A family from Georgia is suing Snapchat, claiming that the social media app encouraged a teenage girl to post a photo while driving well over 100 miles-per-hour.
Christal McGee, 18, was attempting to use Snapchat's speed filter so she could drive 107 miles-per-hour. She ended up in a near-fatal car accident last September, in which she shared a Snapchat photo of herself on a stretcher with the caption: "Lucky to be alive." McGee was not alone in the vehicle. She not only injured herself, but she put a driver into a coma.
Christal also had two other passengers, Heather McCarty and Kaylan Henderson, with her at the time of the crash, both of which told the New York Daily News that they begged her to slow down but it was too late. It's unclear if the two girls were hurt, but the other driver, Wentworth Maynard, will take years to make a full recovery.
"He was in a coma and spent five weeks in intensive care," an attorney for Wentworth revealed to the media outlet. "He has a brain injury that is permanent. His wife is having to take care of him."
In an interview with WSB-TV 2, McCarty, 27, recalled what happened at the time of the accident. She said she was pregnant during the time, and was hoping to get a safe ride from home with her co-worker, McGee. McCarty said that McGee told her and Henderson that she would slow down after she hit the 100 mph limit.
"I asked her, 'Did that keep up with the speed of the car?' and she said, 'Yeah.' I just remember screaming 'there's a car' and I know we hit the back of his vehicle and I don't remember anything after that."Though the accident occurred last September, it's been sparking interest since Snapchat is now involved in the case. A spokesperson for the social media app told NYDN that " No Snap is more important than someone's safety. We actively discourage our community from using the speed filter while driving, including by displaying a 'Do NOT Snap and Drive' warning message in the app itself."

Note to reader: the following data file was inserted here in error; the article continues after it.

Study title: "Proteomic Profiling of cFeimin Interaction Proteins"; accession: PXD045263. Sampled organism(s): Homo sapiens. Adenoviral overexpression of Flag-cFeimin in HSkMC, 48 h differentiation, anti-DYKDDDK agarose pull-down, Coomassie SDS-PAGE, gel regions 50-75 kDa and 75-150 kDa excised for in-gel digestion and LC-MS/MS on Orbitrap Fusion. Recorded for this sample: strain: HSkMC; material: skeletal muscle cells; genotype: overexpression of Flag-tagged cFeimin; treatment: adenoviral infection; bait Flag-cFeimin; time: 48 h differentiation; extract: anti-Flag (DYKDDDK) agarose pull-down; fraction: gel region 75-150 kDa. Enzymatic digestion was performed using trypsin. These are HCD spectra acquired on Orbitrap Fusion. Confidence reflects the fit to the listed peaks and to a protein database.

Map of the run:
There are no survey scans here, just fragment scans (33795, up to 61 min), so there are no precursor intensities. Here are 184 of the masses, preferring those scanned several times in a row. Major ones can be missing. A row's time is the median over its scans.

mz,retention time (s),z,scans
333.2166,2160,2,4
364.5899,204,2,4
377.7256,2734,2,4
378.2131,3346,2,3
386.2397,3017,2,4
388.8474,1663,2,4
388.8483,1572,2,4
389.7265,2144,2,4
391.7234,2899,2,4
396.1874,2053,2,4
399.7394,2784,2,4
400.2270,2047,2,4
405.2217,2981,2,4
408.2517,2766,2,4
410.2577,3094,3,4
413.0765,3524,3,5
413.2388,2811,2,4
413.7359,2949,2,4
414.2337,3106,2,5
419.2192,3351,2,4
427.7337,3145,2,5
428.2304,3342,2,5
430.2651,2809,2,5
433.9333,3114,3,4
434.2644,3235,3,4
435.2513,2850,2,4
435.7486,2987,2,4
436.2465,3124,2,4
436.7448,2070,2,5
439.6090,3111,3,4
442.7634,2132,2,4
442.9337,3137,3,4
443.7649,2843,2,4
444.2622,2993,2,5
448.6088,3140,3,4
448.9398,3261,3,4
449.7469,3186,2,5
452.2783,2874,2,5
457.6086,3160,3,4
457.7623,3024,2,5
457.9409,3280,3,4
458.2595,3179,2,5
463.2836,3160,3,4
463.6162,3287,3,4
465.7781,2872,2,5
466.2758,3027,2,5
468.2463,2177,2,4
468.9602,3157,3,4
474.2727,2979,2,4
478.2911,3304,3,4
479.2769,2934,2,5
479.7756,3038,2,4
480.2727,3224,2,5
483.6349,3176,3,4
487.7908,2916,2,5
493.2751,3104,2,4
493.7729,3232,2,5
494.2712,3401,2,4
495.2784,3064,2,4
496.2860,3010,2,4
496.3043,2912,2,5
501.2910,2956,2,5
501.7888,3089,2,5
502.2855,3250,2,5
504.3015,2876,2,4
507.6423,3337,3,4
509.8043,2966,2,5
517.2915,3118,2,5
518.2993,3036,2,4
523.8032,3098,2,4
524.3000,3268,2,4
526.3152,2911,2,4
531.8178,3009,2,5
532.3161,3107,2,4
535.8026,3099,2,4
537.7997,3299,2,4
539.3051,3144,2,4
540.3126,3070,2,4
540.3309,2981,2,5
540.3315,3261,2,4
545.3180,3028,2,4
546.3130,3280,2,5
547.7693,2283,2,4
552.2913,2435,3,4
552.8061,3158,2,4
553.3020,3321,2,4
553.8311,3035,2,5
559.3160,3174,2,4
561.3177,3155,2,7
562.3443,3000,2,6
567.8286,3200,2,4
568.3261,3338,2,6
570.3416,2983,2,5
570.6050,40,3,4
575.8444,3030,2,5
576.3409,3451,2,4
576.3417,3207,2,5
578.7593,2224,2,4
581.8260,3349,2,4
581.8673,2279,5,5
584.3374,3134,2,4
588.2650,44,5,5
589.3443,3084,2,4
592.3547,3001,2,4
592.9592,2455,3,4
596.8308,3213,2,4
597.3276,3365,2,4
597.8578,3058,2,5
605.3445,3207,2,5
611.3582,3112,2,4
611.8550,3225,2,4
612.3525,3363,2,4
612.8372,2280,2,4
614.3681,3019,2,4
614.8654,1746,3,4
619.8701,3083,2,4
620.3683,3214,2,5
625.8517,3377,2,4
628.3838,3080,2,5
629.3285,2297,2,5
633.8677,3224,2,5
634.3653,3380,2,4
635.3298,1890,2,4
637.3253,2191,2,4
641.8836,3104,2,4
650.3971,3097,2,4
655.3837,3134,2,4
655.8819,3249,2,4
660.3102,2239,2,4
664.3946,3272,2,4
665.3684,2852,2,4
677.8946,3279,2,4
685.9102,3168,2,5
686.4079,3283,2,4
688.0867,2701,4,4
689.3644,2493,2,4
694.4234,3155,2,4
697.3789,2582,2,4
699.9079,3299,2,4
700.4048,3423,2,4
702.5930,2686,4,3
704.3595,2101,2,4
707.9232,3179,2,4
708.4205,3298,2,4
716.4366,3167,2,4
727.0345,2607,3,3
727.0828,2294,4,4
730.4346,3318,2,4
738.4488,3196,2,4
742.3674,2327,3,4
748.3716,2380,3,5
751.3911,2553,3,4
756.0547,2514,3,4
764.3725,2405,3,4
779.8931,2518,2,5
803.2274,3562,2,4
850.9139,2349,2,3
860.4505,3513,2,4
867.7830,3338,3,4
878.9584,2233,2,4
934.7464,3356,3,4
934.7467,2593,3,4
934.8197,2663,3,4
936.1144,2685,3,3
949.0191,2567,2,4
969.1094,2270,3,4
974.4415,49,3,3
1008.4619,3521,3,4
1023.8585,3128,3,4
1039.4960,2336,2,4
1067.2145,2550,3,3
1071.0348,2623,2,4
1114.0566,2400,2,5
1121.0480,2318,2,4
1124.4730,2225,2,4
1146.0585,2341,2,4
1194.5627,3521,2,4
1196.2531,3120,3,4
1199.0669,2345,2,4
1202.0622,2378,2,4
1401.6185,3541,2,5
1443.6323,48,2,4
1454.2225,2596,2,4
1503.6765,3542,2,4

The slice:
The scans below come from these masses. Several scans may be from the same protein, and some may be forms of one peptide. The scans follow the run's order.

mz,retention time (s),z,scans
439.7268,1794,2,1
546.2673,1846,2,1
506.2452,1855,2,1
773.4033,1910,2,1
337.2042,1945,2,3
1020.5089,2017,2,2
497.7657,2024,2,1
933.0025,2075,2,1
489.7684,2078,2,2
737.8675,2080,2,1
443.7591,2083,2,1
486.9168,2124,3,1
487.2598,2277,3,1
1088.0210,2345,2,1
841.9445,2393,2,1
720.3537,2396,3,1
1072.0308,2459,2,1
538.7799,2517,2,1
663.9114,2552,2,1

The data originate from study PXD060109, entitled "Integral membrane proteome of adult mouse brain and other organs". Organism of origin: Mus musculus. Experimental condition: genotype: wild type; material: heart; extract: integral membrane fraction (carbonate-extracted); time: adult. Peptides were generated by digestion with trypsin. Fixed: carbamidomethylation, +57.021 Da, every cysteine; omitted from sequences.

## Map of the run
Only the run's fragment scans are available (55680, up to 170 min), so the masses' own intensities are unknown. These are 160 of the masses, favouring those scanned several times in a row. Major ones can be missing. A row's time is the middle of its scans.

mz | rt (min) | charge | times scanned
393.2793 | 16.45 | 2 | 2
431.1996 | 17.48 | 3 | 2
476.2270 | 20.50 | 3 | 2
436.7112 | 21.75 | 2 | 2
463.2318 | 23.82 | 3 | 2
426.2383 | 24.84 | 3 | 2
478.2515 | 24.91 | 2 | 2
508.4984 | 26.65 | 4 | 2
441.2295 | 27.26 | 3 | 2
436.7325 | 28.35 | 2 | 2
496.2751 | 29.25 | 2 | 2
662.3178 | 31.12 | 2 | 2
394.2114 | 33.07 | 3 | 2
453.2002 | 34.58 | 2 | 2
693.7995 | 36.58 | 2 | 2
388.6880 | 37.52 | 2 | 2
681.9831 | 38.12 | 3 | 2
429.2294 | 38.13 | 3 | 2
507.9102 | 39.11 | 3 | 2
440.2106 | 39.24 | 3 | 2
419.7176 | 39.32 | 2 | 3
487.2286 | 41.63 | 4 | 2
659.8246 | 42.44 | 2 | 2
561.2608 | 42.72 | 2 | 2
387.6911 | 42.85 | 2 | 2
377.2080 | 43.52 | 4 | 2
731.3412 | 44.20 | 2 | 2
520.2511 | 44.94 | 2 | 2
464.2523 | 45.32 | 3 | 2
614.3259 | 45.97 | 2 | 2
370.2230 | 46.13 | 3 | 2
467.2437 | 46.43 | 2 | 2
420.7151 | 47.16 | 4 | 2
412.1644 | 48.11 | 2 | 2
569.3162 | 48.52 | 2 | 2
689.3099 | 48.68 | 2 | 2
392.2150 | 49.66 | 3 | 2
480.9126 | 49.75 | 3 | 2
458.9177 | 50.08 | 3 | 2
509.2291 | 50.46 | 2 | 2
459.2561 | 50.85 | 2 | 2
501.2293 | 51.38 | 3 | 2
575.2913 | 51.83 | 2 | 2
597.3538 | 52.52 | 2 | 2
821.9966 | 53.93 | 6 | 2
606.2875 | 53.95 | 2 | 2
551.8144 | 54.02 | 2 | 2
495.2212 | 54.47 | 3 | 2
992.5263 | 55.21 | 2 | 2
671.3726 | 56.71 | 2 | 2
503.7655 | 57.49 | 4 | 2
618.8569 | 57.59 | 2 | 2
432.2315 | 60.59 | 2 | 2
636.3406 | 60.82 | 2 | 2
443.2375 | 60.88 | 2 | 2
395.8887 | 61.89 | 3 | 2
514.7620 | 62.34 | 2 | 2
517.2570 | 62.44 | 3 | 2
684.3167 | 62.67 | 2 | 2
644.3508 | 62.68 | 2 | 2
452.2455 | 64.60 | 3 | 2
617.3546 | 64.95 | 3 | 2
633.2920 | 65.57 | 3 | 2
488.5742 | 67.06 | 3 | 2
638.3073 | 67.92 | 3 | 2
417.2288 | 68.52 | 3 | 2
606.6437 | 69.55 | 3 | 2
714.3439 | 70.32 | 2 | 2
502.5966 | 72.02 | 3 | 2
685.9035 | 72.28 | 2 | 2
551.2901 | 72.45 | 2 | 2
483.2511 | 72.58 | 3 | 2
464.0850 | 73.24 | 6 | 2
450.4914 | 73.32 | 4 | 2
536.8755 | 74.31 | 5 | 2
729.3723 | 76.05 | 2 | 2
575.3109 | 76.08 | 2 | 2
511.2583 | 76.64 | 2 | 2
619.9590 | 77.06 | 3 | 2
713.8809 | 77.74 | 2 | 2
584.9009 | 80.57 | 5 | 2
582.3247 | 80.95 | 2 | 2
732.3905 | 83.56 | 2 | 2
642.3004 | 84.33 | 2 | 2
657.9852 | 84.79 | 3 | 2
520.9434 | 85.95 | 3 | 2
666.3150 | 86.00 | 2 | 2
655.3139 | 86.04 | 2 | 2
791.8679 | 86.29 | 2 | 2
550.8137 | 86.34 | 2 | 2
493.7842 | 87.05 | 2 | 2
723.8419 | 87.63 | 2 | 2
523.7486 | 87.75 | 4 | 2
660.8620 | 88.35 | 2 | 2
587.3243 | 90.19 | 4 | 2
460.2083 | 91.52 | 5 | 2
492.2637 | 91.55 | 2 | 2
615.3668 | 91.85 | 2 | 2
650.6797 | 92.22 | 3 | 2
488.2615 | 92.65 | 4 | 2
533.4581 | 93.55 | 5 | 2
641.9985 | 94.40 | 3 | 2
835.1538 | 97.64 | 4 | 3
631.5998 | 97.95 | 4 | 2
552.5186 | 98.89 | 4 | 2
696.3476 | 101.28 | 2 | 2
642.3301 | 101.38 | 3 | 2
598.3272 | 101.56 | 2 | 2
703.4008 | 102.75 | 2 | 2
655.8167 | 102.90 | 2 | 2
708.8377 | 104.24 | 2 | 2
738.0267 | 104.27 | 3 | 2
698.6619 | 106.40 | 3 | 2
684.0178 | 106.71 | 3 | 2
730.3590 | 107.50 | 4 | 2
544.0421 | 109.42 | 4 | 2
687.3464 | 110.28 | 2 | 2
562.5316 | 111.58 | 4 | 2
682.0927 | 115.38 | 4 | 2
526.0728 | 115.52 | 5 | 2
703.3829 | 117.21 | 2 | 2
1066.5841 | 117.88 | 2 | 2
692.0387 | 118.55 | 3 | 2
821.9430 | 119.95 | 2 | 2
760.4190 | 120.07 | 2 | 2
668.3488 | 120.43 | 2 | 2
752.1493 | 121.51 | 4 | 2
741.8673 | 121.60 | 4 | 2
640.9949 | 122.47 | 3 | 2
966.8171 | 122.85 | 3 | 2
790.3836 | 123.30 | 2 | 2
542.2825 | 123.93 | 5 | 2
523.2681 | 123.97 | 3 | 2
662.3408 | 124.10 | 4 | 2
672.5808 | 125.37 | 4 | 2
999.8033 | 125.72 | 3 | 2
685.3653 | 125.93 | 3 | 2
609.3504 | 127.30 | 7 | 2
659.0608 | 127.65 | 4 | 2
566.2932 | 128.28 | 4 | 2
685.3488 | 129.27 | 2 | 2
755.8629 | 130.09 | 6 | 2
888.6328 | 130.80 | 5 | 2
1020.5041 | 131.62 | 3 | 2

But WSB-TV 2's report claims that the app doesn't even include a warning not to Snap and drive every time the feature is used. McCarty said that she has never used Snapchat herself, which allows you to track your speed while you take a photo or video and even offers a filter of it to share with your friends.
"I think it's very dangerous, and I think a lot of people are unaware of the dangers of it," she said.
She believes that Snapchat should be responsible for removing the speed filter from the app. McCarty also has a strict warning for all drivers.
"Anybody that's in your vehicle, their life is in jeopardy. Everybody else on the road as well," she added.Young celebrities like Kendall and Kylie Jenner are notorious for snapping while driving. Though they have been constantly slammed by both fans and the media for their foolish decision, they still choose to do so to this day.Despite all of the controversy surrounding Snapchat, the company's CEO, Evan Spiegel, still thinks of his business as just "a camera company." While speaking at Columbia University's #StartupColumbia event on Friday, April 29, Spiegel ran through the key features of the popular app. He noticed that the most popular features are the ability to share photos and videos with your friends in real time.
"Stories blew us away. What was envisioned at the time as an ephemeral profile — this is who I am right now — has become a lot more… To watch the evolution of Stories into more of a broadcasting platform [and] away from just a profile-based concept where it started is very exciting."What are your thoughts on Snapchat? Do you think it should do away with the speed filter? Also, do you agree that the company should be to blame for this near-fatal accident? Sound off below in the comments section.
[Photo by Kevork Djansezian/Getty Images]